19. There are no showers at the campground.
There are no showers at Hurricane River Campground, or at any other campgrounds in the national lakeshore park.
20. There are basic no-flush toilets at the campground.
21. There are faucets at the campground for drinking water.
22. There are bears in Pictured Rocks.
It’s said that a fed bear is a dead bear. This means that once bears start to see humans as a source of food, they can become a threat to humans, and that means a potential threat to you! If a bear is believed to think of humans as a source of food, that bear may be killed.
Currently, bears in Pictured Rocks are generally not seen as a threat to people. But it takes everyone, including all campers, to keep it like that and to keep everyone safe, while you’re camping, and to keep the campers that come after you safe!
Among the things, be sure to take care to pick up after yourself after you eat. You want to avoid leaving food in your tent, and be sure to store all food in your car. This also means it would be better if you didn’t eat inside your tent at all.
Another thing is to also try not to keep scented items inside your tent. Scented items can even include things like shampoo, soap, toothpaste, and sunscreen.
Before you go camping, you can read up on bears in Pictured Rocks (pdf), you can also read more about hiking and camping with bears in national parks.
23. There are “bear-proof” trash cans around the campground.
You will see bear-proof trash cans around Hurricane River, and all over the park.
24. There are biting flies around Hurricane River.
Biting flies are a thing. They seem to affect different people differently. They are known to be a problem to some people in particular on the hiking trail from Hurricane River (towards the lighthouse). The biggest prevention seems to be to wear long clothes that covers your skin so you won’t feel them bothering you. Some people also wear a bug net around their face.
25. What to do as a day trip (or half day trip) from Hurricane River Campground
How far is the Hurricane River Campground from other Pictured Rocks activities?
- Log Slide overlook (if you don’t want to hike) – 10 minute drive
- Trail to Chapel Falls / Chapel Rock / Chapel Beach / Chapel Mosquito loop (aka the cliffs hike) – 1 hour 15 minute drive
- Miners Castle Point overlook – 1 hour 15 minute drive
For more activities, see:
More around the UP:
- Hurricane River to Grand Marais: 20 minutes
- Hurricane River to Munising: 1 hour 15 minutes
- Hurricane River to Tahquamenon Falls: 1 hour 45 minutes (see Lower Falls campground)
- Hurricane River to Kitch-iti-kipi: 1 hour 45 minutes
- Hurricane River to Whitefish Point: 2 hours
- Hurricane River to Porcupine Mountains: 4.5 hours (see Union Bay campground)
- Hurricane River to Keweenaw Peninsula: 5 hours
Read the reviews of the Hurricane River campground.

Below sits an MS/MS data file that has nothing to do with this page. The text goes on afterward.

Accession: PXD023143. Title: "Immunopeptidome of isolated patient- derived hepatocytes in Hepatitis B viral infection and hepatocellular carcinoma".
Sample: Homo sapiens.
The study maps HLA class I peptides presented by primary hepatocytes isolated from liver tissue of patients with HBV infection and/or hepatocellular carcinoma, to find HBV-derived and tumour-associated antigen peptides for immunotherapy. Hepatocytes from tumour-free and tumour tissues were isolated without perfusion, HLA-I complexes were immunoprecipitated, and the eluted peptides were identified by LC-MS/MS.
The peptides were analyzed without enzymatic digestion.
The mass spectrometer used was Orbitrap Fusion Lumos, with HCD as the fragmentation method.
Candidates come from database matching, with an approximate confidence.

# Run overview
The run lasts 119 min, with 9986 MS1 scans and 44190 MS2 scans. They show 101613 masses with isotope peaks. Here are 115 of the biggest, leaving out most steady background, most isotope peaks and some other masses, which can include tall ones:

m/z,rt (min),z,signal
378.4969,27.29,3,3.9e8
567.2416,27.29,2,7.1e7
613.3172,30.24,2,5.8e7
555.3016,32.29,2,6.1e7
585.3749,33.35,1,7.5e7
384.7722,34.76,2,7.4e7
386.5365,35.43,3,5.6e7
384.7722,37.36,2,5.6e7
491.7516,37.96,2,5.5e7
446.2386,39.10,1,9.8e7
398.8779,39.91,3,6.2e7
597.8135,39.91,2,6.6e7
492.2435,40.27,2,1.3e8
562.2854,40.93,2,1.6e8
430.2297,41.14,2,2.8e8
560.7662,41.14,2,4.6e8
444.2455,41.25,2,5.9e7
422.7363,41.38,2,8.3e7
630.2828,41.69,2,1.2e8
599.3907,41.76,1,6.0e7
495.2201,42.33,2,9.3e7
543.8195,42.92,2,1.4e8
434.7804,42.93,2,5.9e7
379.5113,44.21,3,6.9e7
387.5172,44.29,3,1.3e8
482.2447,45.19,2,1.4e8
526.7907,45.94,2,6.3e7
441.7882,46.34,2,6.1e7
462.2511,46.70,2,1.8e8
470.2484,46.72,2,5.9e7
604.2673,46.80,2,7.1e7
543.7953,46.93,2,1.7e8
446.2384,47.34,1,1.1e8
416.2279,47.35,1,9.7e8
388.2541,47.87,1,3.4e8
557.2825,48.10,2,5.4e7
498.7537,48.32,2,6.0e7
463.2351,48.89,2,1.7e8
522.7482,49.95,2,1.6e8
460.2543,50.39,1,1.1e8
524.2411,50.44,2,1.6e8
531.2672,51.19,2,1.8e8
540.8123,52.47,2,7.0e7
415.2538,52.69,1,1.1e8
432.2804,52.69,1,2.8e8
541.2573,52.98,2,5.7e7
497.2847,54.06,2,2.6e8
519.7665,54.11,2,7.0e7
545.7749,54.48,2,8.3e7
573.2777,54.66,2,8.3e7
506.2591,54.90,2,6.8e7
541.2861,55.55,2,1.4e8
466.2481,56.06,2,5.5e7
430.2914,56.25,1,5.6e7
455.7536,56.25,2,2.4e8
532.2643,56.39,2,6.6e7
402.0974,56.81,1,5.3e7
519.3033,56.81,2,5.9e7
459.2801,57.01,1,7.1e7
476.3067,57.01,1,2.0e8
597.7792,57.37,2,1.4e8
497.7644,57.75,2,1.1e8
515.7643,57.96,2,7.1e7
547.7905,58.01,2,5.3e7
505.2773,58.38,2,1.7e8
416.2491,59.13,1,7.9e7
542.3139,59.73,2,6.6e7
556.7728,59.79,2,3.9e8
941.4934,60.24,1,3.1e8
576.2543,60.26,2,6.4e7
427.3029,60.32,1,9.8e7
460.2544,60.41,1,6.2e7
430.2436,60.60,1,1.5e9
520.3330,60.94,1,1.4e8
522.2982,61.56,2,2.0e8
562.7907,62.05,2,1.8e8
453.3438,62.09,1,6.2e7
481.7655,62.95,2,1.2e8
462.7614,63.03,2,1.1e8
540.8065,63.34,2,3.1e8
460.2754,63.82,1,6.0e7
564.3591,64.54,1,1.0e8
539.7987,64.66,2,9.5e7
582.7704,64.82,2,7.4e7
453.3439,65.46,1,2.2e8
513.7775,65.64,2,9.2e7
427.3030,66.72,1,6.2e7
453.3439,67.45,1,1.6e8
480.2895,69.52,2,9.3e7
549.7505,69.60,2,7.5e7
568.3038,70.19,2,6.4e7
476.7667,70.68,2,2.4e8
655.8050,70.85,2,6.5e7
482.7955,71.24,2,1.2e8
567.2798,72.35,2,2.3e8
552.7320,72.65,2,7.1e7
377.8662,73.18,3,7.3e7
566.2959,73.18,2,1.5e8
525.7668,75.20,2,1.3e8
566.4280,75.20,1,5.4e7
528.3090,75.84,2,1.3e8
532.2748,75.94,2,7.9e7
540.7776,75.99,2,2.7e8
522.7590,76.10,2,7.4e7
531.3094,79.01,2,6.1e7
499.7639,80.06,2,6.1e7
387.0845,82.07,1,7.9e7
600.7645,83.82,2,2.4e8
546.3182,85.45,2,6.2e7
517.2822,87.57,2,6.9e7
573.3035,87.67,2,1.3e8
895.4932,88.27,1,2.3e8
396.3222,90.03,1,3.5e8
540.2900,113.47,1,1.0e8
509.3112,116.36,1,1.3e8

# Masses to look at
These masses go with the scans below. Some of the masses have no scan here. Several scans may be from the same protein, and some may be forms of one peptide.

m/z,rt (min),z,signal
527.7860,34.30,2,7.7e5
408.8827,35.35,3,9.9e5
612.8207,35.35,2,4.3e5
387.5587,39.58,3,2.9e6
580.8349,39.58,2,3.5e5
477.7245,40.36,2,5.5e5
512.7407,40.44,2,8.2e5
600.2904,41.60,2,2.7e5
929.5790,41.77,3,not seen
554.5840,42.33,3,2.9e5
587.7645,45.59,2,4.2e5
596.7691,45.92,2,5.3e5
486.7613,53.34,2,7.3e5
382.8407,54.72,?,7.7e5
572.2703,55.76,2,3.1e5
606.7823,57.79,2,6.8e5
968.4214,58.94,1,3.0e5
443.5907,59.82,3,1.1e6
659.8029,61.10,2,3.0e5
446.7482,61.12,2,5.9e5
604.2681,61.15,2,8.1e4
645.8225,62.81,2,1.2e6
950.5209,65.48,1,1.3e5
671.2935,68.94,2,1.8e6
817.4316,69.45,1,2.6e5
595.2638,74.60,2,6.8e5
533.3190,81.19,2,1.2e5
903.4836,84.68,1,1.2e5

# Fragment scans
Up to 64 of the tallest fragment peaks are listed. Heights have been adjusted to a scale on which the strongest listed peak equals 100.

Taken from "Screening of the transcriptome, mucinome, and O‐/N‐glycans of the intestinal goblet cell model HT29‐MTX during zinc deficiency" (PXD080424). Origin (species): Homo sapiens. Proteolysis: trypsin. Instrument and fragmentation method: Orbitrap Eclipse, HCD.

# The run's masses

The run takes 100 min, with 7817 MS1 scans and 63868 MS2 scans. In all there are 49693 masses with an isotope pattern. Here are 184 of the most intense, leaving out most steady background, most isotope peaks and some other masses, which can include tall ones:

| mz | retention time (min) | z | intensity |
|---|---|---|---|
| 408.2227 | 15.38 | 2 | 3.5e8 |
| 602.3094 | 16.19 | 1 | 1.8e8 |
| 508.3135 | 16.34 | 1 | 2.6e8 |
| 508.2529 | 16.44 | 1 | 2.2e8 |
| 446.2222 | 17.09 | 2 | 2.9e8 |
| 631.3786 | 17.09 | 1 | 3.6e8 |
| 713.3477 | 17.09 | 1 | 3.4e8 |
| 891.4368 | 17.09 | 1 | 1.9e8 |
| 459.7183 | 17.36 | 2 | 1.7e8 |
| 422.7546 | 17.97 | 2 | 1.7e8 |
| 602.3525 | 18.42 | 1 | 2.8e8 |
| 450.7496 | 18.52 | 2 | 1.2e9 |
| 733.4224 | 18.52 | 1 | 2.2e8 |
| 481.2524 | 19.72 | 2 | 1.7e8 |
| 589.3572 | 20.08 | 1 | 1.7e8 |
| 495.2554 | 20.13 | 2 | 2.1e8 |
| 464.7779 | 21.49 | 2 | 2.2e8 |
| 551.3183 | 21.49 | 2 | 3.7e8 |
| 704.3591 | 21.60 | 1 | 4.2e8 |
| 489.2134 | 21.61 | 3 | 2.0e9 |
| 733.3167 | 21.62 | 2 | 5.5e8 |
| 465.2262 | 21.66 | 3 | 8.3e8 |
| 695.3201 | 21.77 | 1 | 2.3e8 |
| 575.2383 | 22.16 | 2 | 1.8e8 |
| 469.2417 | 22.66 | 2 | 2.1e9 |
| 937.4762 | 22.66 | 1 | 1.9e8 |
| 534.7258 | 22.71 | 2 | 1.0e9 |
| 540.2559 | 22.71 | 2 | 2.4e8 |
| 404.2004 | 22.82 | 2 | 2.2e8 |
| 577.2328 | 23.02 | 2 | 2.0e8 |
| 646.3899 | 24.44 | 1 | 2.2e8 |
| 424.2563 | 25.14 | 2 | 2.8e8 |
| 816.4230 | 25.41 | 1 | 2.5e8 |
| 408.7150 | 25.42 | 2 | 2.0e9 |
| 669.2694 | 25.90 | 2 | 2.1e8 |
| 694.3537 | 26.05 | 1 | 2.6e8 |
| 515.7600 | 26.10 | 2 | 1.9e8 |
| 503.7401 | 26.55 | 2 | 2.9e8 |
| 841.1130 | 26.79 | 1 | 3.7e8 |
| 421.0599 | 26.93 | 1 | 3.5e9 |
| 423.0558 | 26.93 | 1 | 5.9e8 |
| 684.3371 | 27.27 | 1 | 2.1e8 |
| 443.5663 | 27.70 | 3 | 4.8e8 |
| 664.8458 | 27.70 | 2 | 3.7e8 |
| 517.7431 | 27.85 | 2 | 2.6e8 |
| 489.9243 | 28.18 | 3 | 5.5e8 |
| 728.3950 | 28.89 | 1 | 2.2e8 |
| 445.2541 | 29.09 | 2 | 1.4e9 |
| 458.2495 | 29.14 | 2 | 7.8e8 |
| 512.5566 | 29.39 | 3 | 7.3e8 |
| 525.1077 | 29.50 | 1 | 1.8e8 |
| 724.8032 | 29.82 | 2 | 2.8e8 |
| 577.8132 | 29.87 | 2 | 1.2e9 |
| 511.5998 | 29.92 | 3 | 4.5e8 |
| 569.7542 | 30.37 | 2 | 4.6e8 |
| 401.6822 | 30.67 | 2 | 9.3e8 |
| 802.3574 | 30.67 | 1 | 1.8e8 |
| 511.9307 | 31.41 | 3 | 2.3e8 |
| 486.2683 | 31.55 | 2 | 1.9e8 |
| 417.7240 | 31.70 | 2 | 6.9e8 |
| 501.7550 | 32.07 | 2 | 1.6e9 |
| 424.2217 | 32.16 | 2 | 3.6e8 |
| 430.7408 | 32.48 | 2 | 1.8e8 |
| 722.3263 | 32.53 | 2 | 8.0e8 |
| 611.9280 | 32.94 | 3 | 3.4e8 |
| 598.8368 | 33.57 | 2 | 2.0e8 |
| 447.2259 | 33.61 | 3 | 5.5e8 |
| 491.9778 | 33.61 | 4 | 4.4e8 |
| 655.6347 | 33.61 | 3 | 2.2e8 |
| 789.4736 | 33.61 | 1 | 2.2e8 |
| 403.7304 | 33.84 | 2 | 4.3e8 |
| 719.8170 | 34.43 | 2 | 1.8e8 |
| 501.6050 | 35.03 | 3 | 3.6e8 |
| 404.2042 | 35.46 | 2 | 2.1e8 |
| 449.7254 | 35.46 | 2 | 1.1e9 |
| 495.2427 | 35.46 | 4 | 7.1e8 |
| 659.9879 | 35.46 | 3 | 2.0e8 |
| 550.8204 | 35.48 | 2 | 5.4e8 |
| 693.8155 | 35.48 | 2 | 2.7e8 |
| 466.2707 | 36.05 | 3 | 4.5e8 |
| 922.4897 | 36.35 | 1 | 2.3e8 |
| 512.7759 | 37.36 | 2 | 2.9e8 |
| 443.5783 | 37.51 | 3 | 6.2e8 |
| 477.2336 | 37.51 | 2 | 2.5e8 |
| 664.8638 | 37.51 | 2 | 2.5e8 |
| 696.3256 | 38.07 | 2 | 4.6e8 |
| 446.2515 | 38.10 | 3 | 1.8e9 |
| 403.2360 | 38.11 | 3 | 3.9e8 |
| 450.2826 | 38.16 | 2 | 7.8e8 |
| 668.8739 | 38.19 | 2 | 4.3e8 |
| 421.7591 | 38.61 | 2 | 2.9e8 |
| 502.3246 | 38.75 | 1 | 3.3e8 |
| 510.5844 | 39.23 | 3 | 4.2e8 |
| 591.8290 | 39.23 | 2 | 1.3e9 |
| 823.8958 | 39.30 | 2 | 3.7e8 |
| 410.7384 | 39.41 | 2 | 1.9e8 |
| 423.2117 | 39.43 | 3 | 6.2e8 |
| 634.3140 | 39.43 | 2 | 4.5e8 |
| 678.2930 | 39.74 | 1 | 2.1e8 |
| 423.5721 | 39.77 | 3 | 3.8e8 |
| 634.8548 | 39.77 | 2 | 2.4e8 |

How to make camping reservations at Hurricane River Campground
The official website for making a Pictured Rocks National Lakeshore camping reservation through the National Park Service is recreation.gov.
You can type in Hurricane River Campground for the search, and then go from there.
You’ll be able to find an updated campground map too.
You can also see the individual campsites that are available. If you click on an individual campsite, it will also give you the basics of the campsite. If you have flexible dates, you can also search the availability by date. This can also help you determine if you should book soon or not, based on the availability of the campsites. If you’re looking to camp in the summer, then book sooner rather than later!
There are also Hurricane River Campground reviews you can read on the camping reservation website.
Hurricane River Campground map
Cost of camping at Hurricane River campground
The cost of camping at Hurricane River campground is around $20 per night. See here for updated camping fees.
Checking in to your campsite
There is no official check-in for camping at the Hurricane River campground. You’ll need to have your camping “permit” printed off before you go. This means printing off your camping reservation confirmation that was e-mailed to you. You’ll get instructions once you book your campsite. And then you’ll stick that on the campsite post when you get to your campsite.
So once you are in Pictured Rocks National Lakeshore park and approaching the campground, you’ll start to see signs for the Hurricane River campground. And off you go to find your individual campsite!
And that’s a bit about camping at Hurricane River campground!
More in Pictured Rocks:
- Camping at Twelvemile Beach campground
- Camping at Little Beaver Lake campground
- The best of Pictured Rocks National Lakeshore
The other national lakeshore in Michigan:
See more Michigan campgrounds near Lake Superior!
And more ideas for planning your Upper Peninsula Michigan road trip!
HAPPY CAMPING AT HURRICANE RIVER CAMPGROUND!
Here are some ideas for an Upper Peninsula road trip!
The most important places in the UP to know about are Pictured Rocks National Lakeshore, Tahquamenon Falls State Park, and the bubbling Big Spring of Kitch-iti-kipi.
Make it a Michigan camping trip to remember by going camping near Lake Superior.
Lighthouses are also a thing, so stop by one of the Lake Superior lighthouses (or many more!), like Whitefish Point and/or Crisp Point. You can also go to the Great Lakes Shipwreck Museum to explore why Lake Superior has a reputation for being Shipwreck Coast and the Graveyard of the Great Lakes.
Many people don't make it over to the western part of the Upper Peninsula. But if you want to, you will want to know about Porcupine Mountains Wilderness State Park and the Keweenaw Peninsula.
Then, on your way back down south, you can make a detour to go to Mackinac Island (ferry required) or Sleeping Bear Dunes National Lakeshore. (Or, you can do these things on your way up north!)
Read the details: Best places to visit in the Upper Peninsula